Common Sense in Breastfeeding

February 15, 2008

For many, breastfeeding is a very controversial topic. Future parents often don’t give it any thought until they discover that they are expecting. Suddenly their whole world changes and they have to make their minds up about parenting styles, personal expectations and what they “feel” is right for their offspring. The choice of breastfeeding is one decision to take that does not come easily. Parent’s choice is generally guided by their expectations of themselves and by what they think others may expect from them. Depending on the level of personal support around them the decision to breastfeed may come easily or instead may be accompanied by lots of research and information gathering. In other words, infant-feeding is essentially shaped by culture and the way society has evolved to understand and accept it.


In the late nineteenth century when it was common practice for women to work long hours in industrial factories, artificial formula found its way into the shops. Around WWI bottle feeding started to become fashionable as it was widely promoted by scientists and doctors. In addition, large companies sold it as a safe, nutritious and supposedly easy way to feed infants. In the 1940s only 20 to 30% of babies were actually breastfed. This practice was questioned in the eighties when a boycott against Nestlé was initiated. Today breastfeeding is actively encouraged by medical professional and organisations such as UNICEF, LaLècheLeague, The Breastfeeding Network and others.

This brief historical overview shows how Western societies have grown from what was absolutely normal and, in fact, vital to human survival to a complete change in human behaviour in order to favour scientific achievements. Infant bottle feeding evolved into fashionable practice which proved deadly for thousands of newborns. Those scientific trials counted for and still do count for thousands of infant deaths annually worldwide. Unfortunately, the question of what is best for baby has long been put aside to give space to what is more profitable.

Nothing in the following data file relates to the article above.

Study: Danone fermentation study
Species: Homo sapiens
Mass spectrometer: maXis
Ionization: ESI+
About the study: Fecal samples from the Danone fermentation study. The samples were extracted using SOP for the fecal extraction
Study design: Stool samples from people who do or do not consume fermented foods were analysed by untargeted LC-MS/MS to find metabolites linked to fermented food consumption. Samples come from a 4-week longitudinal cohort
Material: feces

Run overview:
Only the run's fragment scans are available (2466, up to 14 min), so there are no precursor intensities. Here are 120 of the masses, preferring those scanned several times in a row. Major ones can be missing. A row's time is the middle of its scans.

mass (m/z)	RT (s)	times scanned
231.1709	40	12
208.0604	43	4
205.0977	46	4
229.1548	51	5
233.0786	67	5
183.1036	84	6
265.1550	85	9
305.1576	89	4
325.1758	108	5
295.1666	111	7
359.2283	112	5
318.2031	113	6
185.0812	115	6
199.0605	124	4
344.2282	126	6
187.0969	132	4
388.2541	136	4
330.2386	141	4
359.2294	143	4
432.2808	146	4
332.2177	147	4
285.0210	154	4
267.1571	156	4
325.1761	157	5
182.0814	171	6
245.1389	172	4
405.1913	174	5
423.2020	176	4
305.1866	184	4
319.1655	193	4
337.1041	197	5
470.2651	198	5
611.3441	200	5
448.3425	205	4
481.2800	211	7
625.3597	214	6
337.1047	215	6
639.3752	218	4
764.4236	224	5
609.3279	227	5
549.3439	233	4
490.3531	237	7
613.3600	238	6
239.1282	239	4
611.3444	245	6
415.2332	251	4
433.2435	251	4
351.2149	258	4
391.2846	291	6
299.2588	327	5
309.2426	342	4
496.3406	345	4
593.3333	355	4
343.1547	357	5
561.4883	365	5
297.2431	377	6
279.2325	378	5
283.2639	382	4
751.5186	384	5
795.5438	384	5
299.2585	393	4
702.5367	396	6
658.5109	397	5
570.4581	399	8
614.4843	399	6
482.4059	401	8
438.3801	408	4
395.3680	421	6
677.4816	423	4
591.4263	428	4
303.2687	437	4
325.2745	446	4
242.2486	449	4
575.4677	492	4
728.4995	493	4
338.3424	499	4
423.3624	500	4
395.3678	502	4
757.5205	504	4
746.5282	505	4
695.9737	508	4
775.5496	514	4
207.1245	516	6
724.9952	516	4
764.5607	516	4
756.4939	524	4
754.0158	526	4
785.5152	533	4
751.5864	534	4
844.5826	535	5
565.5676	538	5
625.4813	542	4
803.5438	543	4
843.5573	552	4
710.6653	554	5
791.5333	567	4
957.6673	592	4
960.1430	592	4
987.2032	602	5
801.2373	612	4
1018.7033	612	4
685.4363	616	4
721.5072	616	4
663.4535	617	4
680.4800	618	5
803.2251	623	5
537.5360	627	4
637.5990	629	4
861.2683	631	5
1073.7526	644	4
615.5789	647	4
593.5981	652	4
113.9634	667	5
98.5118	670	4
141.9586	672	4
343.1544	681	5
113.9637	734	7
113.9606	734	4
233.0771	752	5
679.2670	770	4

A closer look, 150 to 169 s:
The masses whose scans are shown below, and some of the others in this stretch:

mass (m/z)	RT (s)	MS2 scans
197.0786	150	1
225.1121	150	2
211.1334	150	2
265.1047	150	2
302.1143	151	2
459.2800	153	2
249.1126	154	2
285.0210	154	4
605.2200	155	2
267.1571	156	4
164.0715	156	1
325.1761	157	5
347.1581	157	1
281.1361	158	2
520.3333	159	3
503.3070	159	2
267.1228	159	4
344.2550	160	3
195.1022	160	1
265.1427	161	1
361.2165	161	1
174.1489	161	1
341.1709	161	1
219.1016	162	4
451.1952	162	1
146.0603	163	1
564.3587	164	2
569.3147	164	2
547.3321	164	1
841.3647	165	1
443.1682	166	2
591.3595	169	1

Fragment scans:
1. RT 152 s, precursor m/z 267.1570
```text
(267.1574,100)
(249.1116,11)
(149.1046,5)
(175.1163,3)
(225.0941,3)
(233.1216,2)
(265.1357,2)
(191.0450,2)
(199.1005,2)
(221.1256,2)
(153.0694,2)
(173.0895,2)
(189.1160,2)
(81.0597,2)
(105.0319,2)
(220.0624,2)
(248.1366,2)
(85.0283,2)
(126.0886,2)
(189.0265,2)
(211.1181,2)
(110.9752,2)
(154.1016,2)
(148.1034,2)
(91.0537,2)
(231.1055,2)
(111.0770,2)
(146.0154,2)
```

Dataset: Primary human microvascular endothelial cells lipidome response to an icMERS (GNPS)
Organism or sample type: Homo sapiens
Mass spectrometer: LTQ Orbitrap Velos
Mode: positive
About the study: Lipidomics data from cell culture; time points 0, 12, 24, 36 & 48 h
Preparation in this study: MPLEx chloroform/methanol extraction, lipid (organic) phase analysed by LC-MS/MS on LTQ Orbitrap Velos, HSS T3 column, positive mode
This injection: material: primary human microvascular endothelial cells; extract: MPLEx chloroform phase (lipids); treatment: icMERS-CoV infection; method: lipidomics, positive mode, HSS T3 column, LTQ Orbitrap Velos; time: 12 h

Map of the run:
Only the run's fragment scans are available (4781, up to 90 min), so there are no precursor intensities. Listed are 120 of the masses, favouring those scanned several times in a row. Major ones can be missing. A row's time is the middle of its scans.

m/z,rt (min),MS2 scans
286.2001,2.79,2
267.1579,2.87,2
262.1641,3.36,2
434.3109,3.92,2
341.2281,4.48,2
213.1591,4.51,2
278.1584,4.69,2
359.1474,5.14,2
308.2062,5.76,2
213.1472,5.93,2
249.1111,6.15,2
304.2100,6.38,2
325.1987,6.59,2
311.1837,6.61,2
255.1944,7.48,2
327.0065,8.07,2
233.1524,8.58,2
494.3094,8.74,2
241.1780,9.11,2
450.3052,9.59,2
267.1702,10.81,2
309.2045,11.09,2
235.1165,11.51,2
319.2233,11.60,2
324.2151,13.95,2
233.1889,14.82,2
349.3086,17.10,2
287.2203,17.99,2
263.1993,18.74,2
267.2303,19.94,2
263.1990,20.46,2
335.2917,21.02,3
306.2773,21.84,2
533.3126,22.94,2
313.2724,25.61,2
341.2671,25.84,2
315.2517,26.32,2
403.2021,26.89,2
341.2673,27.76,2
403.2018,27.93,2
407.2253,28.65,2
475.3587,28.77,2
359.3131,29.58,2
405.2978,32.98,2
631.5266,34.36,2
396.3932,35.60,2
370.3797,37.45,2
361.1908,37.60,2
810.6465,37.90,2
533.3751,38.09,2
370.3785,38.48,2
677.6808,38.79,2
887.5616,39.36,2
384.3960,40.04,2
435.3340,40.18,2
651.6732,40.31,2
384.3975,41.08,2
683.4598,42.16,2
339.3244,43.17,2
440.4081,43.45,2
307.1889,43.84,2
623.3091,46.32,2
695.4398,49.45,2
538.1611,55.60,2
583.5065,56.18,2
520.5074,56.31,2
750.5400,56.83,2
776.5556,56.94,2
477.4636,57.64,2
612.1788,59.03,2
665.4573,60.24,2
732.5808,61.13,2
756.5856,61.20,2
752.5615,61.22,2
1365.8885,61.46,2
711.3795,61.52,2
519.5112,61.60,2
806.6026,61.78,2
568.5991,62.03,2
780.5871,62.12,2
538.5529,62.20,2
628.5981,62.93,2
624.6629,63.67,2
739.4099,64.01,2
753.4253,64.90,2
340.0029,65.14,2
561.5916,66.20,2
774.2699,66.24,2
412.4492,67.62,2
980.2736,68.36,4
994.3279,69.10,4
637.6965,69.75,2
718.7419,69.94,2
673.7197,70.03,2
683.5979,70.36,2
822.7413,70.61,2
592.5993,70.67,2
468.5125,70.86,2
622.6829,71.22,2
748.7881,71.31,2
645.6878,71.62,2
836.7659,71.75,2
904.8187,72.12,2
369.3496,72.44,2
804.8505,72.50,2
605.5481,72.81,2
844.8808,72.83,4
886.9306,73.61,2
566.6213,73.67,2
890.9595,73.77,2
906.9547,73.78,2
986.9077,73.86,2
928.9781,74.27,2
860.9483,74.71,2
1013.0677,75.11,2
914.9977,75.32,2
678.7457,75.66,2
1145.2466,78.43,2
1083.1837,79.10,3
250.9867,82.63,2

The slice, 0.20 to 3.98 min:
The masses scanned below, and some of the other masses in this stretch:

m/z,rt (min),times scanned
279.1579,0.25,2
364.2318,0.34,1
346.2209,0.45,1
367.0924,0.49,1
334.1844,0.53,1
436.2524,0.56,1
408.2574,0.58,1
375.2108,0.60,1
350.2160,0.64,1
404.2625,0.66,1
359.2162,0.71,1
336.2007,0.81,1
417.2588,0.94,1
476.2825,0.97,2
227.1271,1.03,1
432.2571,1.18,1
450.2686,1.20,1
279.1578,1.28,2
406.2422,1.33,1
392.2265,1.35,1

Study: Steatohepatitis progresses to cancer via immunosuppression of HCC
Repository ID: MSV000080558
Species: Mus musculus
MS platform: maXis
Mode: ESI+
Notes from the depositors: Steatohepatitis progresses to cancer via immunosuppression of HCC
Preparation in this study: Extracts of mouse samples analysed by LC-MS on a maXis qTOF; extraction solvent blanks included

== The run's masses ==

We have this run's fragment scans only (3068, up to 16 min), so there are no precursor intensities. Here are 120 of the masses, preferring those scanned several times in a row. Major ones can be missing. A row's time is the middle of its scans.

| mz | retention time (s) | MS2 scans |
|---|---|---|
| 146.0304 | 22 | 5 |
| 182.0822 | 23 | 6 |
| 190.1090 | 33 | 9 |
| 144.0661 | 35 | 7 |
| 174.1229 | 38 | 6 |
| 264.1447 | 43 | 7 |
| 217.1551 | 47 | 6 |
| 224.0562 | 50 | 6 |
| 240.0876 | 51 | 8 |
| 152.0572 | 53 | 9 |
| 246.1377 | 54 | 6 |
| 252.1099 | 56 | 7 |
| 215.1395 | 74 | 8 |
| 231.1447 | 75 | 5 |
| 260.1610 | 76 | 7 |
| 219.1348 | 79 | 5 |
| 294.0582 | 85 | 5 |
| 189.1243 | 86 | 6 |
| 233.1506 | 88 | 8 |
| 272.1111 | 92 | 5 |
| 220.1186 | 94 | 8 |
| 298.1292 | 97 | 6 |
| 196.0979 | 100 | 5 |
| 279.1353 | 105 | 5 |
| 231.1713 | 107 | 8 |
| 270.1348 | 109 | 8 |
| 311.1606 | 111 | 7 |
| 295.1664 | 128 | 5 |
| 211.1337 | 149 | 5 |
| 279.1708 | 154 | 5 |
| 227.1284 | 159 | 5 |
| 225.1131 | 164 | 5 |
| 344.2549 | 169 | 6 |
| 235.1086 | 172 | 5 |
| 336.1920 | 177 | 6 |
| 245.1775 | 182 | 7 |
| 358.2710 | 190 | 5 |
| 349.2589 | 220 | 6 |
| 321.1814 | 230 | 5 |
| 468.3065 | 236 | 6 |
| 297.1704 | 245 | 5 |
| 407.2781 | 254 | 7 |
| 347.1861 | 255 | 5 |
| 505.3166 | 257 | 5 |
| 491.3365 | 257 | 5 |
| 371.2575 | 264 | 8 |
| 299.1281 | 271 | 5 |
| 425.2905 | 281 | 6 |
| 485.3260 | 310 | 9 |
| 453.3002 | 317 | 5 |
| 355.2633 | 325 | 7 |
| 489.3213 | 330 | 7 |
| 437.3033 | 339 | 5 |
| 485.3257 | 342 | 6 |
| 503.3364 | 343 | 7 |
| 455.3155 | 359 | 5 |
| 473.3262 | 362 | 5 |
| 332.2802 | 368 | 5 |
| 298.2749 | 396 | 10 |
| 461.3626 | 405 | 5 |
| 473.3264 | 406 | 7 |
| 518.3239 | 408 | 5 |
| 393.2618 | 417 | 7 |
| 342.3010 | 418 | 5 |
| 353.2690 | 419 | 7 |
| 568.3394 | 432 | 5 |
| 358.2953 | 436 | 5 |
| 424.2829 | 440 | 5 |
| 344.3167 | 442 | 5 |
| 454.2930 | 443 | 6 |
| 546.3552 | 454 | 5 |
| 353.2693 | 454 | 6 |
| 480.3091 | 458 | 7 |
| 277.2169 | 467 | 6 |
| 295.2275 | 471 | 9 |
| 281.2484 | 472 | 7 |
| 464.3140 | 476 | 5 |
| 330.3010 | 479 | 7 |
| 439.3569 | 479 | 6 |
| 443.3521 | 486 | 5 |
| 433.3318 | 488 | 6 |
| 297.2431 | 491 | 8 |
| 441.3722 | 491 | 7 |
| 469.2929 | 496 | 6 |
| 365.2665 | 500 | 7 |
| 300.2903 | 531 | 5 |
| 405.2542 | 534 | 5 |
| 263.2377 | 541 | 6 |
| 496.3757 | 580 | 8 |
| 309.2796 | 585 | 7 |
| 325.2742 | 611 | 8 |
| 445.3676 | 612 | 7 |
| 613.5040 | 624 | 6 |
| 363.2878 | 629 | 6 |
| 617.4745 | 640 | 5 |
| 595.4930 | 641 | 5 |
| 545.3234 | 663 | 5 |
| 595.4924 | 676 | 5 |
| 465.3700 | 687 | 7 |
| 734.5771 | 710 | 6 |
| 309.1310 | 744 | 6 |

However, all information about the historical and cultural background of infant feeding disregards the importance of how the individual new mother feels in today’s world when it comes to finding the best way for her newborn. Here, support is a key factor to happy parenting. As many families live apart from their parents and close friends, support is often not present. In fact, a study has shown that 53% say they don’t see their family enough and 58% would like more friends to share problems and experiences. With not only a little baby but also great personal expectations, new parents face an extreme challenge.

Parenting is a life long task and thus, gives enough time for every parent to find their right parenting strategies, for themselves. Babies are very strong and adaptive to what their parents understand to be best for them.

Most importantly, new parents have to trust their instincts and common sense when responding to baby’s needs. It can be difficult to navigate everyday life with all the energy and care that parenting demands. The choice of breastfeeding or bottle feeding is one of them: we all know breastfeeding is best for baby; however, in our isolating society it can be difficult to overcome first hurdles, especially when going it alone. New mothers should not be made to feel guilty if they cannot breastfeed or if they doubt their own ability. Equally, new mothers should not be made to feel guilty if they decide from the start to bottle feed. Instead, they should be able to speak to breastfeeding counsellors or other mums who have been in the same situation to get the advice and support they desperately need.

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